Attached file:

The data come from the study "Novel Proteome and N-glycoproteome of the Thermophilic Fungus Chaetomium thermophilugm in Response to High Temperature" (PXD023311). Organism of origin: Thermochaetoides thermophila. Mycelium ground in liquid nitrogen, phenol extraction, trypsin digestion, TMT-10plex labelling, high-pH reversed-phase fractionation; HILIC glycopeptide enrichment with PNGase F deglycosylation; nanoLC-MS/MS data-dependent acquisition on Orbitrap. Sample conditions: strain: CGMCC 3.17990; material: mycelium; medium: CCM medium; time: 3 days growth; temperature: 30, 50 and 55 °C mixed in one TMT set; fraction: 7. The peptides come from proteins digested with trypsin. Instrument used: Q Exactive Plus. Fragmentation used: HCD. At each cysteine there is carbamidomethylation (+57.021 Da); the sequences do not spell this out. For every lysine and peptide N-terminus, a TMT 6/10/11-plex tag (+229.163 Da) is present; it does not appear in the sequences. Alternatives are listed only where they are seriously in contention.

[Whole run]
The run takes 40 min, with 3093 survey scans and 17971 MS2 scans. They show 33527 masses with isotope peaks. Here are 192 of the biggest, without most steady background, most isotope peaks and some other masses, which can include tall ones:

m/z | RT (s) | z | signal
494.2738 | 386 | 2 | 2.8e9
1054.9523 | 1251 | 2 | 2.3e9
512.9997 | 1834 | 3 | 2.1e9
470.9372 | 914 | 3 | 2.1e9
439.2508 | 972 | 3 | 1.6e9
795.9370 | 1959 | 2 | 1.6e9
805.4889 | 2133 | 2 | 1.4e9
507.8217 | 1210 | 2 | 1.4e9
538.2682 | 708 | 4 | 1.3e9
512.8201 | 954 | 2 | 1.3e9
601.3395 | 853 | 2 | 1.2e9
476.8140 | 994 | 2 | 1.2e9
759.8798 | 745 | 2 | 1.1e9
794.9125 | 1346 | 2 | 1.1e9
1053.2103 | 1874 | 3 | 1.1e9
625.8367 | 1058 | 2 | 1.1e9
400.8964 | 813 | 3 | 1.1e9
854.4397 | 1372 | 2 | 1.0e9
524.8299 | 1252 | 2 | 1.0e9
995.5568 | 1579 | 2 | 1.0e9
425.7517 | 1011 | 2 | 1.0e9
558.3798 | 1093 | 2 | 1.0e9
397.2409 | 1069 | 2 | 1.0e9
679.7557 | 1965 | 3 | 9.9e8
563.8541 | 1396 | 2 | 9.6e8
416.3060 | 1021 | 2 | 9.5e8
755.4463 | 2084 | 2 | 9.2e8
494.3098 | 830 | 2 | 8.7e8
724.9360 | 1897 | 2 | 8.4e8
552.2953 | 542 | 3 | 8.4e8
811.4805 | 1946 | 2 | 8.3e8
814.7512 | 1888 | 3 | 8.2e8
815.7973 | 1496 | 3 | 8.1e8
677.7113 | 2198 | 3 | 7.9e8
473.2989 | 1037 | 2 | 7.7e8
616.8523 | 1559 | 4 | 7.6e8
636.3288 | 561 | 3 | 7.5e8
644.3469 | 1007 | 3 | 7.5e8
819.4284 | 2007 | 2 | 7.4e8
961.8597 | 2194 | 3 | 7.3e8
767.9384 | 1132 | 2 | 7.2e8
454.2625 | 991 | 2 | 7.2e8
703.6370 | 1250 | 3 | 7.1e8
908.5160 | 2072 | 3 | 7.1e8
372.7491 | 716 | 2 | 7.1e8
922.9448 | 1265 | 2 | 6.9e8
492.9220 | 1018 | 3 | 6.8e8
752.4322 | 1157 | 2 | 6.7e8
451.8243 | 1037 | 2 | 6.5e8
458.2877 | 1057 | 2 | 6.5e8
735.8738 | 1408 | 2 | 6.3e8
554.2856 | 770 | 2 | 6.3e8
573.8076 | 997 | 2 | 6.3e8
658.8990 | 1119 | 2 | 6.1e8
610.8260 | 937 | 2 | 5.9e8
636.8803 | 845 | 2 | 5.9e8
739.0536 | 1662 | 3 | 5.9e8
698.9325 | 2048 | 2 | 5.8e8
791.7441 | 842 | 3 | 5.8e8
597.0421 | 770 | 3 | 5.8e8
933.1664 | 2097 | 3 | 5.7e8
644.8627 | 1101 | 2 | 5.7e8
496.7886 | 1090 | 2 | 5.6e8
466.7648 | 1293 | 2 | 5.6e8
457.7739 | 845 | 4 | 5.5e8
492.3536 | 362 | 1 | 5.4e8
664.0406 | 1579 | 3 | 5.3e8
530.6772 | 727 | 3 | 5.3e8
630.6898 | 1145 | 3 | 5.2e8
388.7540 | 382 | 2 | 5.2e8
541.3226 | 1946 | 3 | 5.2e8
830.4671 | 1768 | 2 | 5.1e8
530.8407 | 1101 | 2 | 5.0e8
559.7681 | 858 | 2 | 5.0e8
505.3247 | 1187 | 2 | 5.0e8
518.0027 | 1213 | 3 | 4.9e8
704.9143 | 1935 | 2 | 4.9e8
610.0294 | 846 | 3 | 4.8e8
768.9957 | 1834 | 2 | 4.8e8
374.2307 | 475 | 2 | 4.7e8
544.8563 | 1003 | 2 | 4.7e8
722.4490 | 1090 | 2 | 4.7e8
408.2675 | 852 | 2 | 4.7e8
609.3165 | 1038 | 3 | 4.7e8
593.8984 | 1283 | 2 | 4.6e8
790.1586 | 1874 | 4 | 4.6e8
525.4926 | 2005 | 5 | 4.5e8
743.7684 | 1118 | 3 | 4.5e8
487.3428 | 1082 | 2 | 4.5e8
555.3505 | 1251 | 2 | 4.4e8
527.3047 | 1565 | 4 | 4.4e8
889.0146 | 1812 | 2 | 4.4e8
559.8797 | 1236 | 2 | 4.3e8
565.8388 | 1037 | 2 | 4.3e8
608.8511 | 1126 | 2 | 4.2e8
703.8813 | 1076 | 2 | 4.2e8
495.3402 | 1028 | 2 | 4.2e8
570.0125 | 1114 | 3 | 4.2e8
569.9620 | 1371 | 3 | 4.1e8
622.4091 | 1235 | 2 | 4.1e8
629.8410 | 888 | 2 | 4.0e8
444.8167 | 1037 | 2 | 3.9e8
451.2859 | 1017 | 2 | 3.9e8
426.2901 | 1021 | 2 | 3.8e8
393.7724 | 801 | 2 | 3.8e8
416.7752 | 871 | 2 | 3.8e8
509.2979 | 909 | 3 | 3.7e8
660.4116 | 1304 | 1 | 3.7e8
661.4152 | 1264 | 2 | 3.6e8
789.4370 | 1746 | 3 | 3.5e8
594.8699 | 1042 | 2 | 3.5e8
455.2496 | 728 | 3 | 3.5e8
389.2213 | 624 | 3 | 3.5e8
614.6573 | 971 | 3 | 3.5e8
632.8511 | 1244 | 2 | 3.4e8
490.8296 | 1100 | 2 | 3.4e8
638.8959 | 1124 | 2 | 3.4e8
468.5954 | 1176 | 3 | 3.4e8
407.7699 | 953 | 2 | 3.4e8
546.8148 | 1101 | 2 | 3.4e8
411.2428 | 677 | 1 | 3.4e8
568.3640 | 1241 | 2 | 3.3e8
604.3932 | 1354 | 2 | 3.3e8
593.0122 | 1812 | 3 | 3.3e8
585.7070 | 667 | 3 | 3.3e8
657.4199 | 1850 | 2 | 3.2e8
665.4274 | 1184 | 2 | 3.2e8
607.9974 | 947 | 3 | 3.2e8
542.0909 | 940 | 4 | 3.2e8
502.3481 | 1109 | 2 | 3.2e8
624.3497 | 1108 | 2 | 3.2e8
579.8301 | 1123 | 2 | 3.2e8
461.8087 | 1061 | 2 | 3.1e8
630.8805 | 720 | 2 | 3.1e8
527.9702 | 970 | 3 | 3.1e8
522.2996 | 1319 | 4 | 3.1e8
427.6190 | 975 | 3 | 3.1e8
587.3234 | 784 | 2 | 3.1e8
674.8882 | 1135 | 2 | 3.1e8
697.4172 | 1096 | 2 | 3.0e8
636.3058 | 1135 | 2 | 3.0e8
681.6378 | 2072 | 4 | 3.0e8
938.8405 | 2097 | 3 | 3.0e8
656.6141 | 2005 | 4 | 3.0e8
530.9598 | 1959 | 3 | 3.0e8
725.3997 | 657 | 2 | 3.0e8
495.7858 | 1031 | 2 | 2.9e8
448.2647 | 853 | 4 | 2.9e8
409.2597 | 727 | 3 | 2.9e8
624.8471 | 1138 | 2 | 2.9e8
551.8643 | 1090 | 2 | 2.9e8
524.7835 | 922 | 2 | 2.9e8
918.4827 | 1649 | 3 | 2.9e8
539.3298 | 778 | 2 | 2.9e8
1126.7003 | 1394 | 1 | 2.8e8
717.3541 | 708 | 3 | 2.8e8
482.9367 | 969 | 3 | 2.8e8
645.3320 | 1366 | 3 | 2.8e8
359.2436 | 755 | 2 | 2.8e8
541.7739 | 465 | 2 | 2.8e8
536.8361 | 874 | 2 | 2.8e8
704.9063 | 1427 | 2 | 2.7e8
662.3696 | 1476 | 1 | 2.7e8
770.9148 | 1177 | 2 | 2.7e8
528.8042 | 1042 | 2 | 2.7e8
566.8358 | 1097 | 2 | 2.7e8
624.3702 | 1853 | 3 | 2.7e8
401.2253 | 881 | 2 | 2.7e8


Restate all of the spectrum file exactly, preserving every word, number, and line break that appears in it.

The data come from the study "Novel Proteome and N-glycoproteome of the Thermophilic Fungus Chaetomium thermophilugm in Response to High Temperature" (PXD023311). Organism of origin: Thermochaetoides thermophila. Mycelium ground in liquid nitrogen, phenol extraction, trypsin digestion, TMT-10plex labelling, high-pH reversed-phase fractionation; HILIC glycopeptide enrichment with PNGase F deglycosylation; nanoLC-MS/MS data-dependent acquisition on Orbitrap. Sample conditions: strain: CGMCC 3.17990; material: mycelium; medium: CCM medium; time: 3 days growth; temperature: 30, 50 and 55 °C mixed in one TMT set; fraction: 7. The peptides come from proteins digested with trypsin. Instrument used: Q Exactive Plus. Fragmentation used: HCD. At each cysteine there is carbamidomethylation (+57.021 Da); the sequences do not spell this out. For every lysine and peptide N-terminus, a TMT 6/10/11-plex tag (+229.163 Da) is present; it does not appear in the sequences. Alternatives are listed only where they are seriously in contention.

[Whole run]
The run takes 40 min, with 3093 survey scans and 17971 MS2 scans. They show 33527 masses with isotope peaks. Here are 192 of the biggest, without most steady background, most isotope peaks and some other masses, which can include tall ones:

m/z | RT (s) | z | signal
494.2738 | 386 | 2 | 2.8e9
1054.9523 | 1251 | 2 | 2.3e9
512.9997 | 1834 | 3 | 2.1e9
470.9372 | 914 | 3 | 2.1e9
439.2508 | 972 | 3 | 1.6e9
795.9370 | 1959 | 2 | 1.6e9
805.4889 | 2133 | 2 | 1.4e9
507.8217 | 1210 | 2 | 1.4e9
538.2682 | 708 | 4 | 1.3e9
512.8201 | 954 | 2 | 1.3e9
601.3395 | 853 | 2 | 1.2e9
476.8140 | 994 | 2 | 1.2e9
759.8798 | 745 | 2 | 1.1e9
794.9125 | 1346 | 2 | 1.1e9
1053.2103 | 1874 | 3 | 1.1e9
625.8367 | 1058 | 2 | 1.1e9
400.8964 | 813 | 3 | 1.1e9
854.4397 | 1372 | 2 | 1.0e9
524.8299 | 1252 | 2 | 1.0e9
995.5568 | 1579 | 2 | 1.0e9
425.7517 | 1011 | 2 | 1.0e9
558.3798 | 1093 | 2 | 1.0e9
397.2409 | 1069 | 2 | 1.0e9
679.7557 | 1965 | 3 | 9.9e8
563.8541 | 1396 | 2 | 9.6e8
416.3060 | 1021 | 2 | 9.5e8
755.4463 | 2084 | 2 | 9.2e8
494.3098 | 830 | 2 | 8.7e8
724.9360 | 1897 | 2 | 8.4e8
552.2953 | 542 | 3 | 8.4e8
811.4805 | 1946 | 2 | 8.3e8
814.7512 | 1888 | 3 | 8.2e8
815.7973 | 1496 | 3 | 8.1e8
677.7113 | 2198 | 3 | 7.9e8
473.2989 | 1037 | 2 | 7.7e8
616.8523 | 1559 | 4 | 7.6e8
636.3288 | 561 | 3 | 7.5e8
644.3469 | 1007 | 3 | 7.5e8
819.4284 | 2007 | 2 | 7.4e8
961.8597 | 2194 | 3 | 7.3e8
767.9384 | 1132 | 2 | 7.2e8
454.2625 | 991 | 2 | 7.2e8
703.6370 | 1250 | 3 | 7.1e8
908.5160 | 2072 | 3 | 7.1e8
372.7491 | 716 | 2 | 7.1e8
922.9448 | 1265 | 2 | 6.9e8
492.9220 | 1018 | 3 | 6.8e8
752.4322 | 1157 | 2 | 6.7e8
451.8243 | 1037 | 2 | 6.5e8
458.2877 | 1057 | 2 | 6.5e8
735.8738 | 1408 | 2 | 6.3e8
554.2856 | 770 | 2 | 6.3e8
573.8076 | 997 | 2 | 6.3e8
658.8990 | 1119 | 2 | 6.1e8
610.8260 | 937 | 2 | 5.9e8
636.8803 | 845 | 2 | 5.9e8
739.0536 | 1662 | 3 | 5.9e8
698.9325 | 2048 | 2 | 5.8e8
791.7441 | 842 | 3 | 5.8e8
597.0421 | 770 | 3 | 5.8e8
933.1664 | 2097 | 3 | 5.7e8
644.8627 | 1101 | 2 | 5.7e8
496.7886 | 1090 | 2 | 5.6e8
466.7648 | 1293 | 2 | 5.6e8
457.7739 | 845 | 4 | 5.5e8
492.3536 | 362 | 1 | 5.4e8
664.0406 | 1579 | 3 | 5.3e8
530.6772 | 727 | 3 | 5.3e8
630.6898 | 1145 | 3 | 5.2e8
388.7540 | 382 | 2 | 5.2e8
541.3226 | 1946 | 3 | 5.2e8
830.4671 | 1768 | 2 | 5.1e8
530.8407 | 1101 | 2 | 5.0e8
559.7681 | 858 | 2 | 5.0e8
505.3247 | 1187 | 2 | 5.0e8
518.0027 | 1213 | 3 | 4.9e8
704.9143 | 1935 | 2 | 4.9e8
610.0294 | 846 | 3 | 4.8e8
768.9957 | 1834 | 2 | 4.8e8
374.2307 | 475 | 2 | 4.7e8
544.8563 | 1003 | 2 | 4.7e8
722.4490 | 1090 | 2 | 4.7e8
408.2675 | 852 | 2 | 4.7e8
609.3165 | 1038 | 3 | 4.7e8
593.8984 | 1283 | 2 | 4.6e8
790.1586 | 1874 | 4 | 4.6e8
525.4926 | 2005 | 5 | 4.5e8
743.7684 | 1118 | 3 | 4.5e8
487.3428 | 1082 | 2 | 4.5e8
555.3505 | 1251 | 2 | 4.4e8
527.3047 | 1565 | 4 | 4.4e8
889.0146 | 1812 | 2 | 4.4e8
559.8797 | 1236 | 2 | 4.3e8
565.8388 | 1037 | 2 | 4.3e8
608.8511 | 1126 | 2 | 4.2e8
703.8813 | 1076 | 2 | 4.2e8
495.3402 | 1028 | 2 | 4.2e8
570.0125 | 1114 | 3 | 4.2e8
569.9620 | 1371 | 3 | 4.1e8
622.4091 | 1235 | 2 | 4.1e8
629.8410 | 888 | 2 | 4.0e8
444.8167 | 1037 | 2 | 3.9e8
451.2859 | 1017 | 2 | 3.9e8
426.2901 | 1021 | 2 | 3.8e8
393.7724 | 801 | 2 | 3.8e8
416.7752 | 871 | 2 | 3.8e8
509.2979 | 909 | 3 | 3.7e8
660.4116 | 1304 | 1 | 3.7e8
661.4152 | 1264 | 2 | 3.6e8
789.4370 | 1746 | 3 | 3.5e8
594.8699 | 1042 | 2 | 3.5e8
455.2496 | 728 | 3 | 3.5e8
389.2213 | 624 | 3 | 3.5e8
614.6573 | 971 | 3 | 3.5e8
632.8511 | 1244 | 2 | 3.4e8
490.8296 | 1100 | 2 | 3.4e8
638.8959 | 1124 | 2 | 3.4e8
468.5954 | 1176 | 3 | 3.4e8
407.7699 | 953 | 2 | 3.4e8
546.8148 | 1101 | 2 | 3.4e8
411.2428 | 677 | 1 | 3.4e8
568.3640 | 1241 | 2 | 3.3e8
604.3932 | 1354 | 2 | 3.3e8
593.0122 | 1812 | 3 | 3.3e8
585.7070 | 667 | 3 | 3.3e8
657.4199 | 1850 | 2 | 3.2e8
665.4274 | 1184 | 2 | 3.2e8
607.9974 | 947 | 3 | 3.2e8
542.0909 | 940 | 4 | 3.2e8
502.3481 | 1109 | 2 | 3.2e8
624.3497 | 1108 | 2 | 3.2e8
579.8301 | 1123 | 2 | 3.2e8
461.8087 | 1061 | 2 | 3.1e8
630.8805 | 720 | 2 | 3.1e8
527.9702 | 970 | 3 | 3.1e8
522.2996 | 1319 | 4 | 3.1e8
427.6190 | 975 | 3 | 3.1e8
587.3234 | 784 | 2 | 3.1e8
674.8882 | 1135 | 2 | 3.1e8
697.4172 | 1096 | 2 | 3.0e8
636.3058 | 1135 | 2 | 3.0e8
681.6378 | 2072 | 4 | 3.0e8
938.8405 | 2097 | 3 | 3.0e8
656.6141 | 2005 | 4 | 3.0e8
530.9598 | 1959 | 3 | 3.0e8
725.3997 | 657 | 2 | 3.0e8
495.7858 | 1031 | 2 | 2.9e8
448.2647 | 853 | 4 | 2.9e8
409.2597 | 727 | 3 | 2.9e8
624.8471 | 1138 | 2 | 2.9e8
551.8643 | 1090 | 2 | 2.9e8
524.7835 | 922 | 2 | 2.9e8
918.4827 | 1649 | 3 | 2.9e8
539.3298 | 778 | 2 | 2.9e8
1126.7003 | 1394 | 1 | 2.8e8
717.3541 | 708 | 3 | 2.8e8
482.9367 | 969 | 3 | 2.8e8
645.3320 | 1366 | 3 | 2.8e8
359.2436 | 755 | 2 | 2.8e8
541.7739 | 465 | 2 | 2.8e8
536.8361 | 874 | 2 | 2.8e8
704.9063 | 1427 | 2 | 2.7e8
662.3696 | 1476 | 1 | 2.7e8
770.9148 | 1177 | 2 | 2.7e8
528.8042 | 1042 | 2 | 2.7e8
566.8358 | 1097 | 2 | 2.7e8
624.3702 | 1853 | 3 | 2.7e8
401.2253 | 881 | 2 | 2.7e8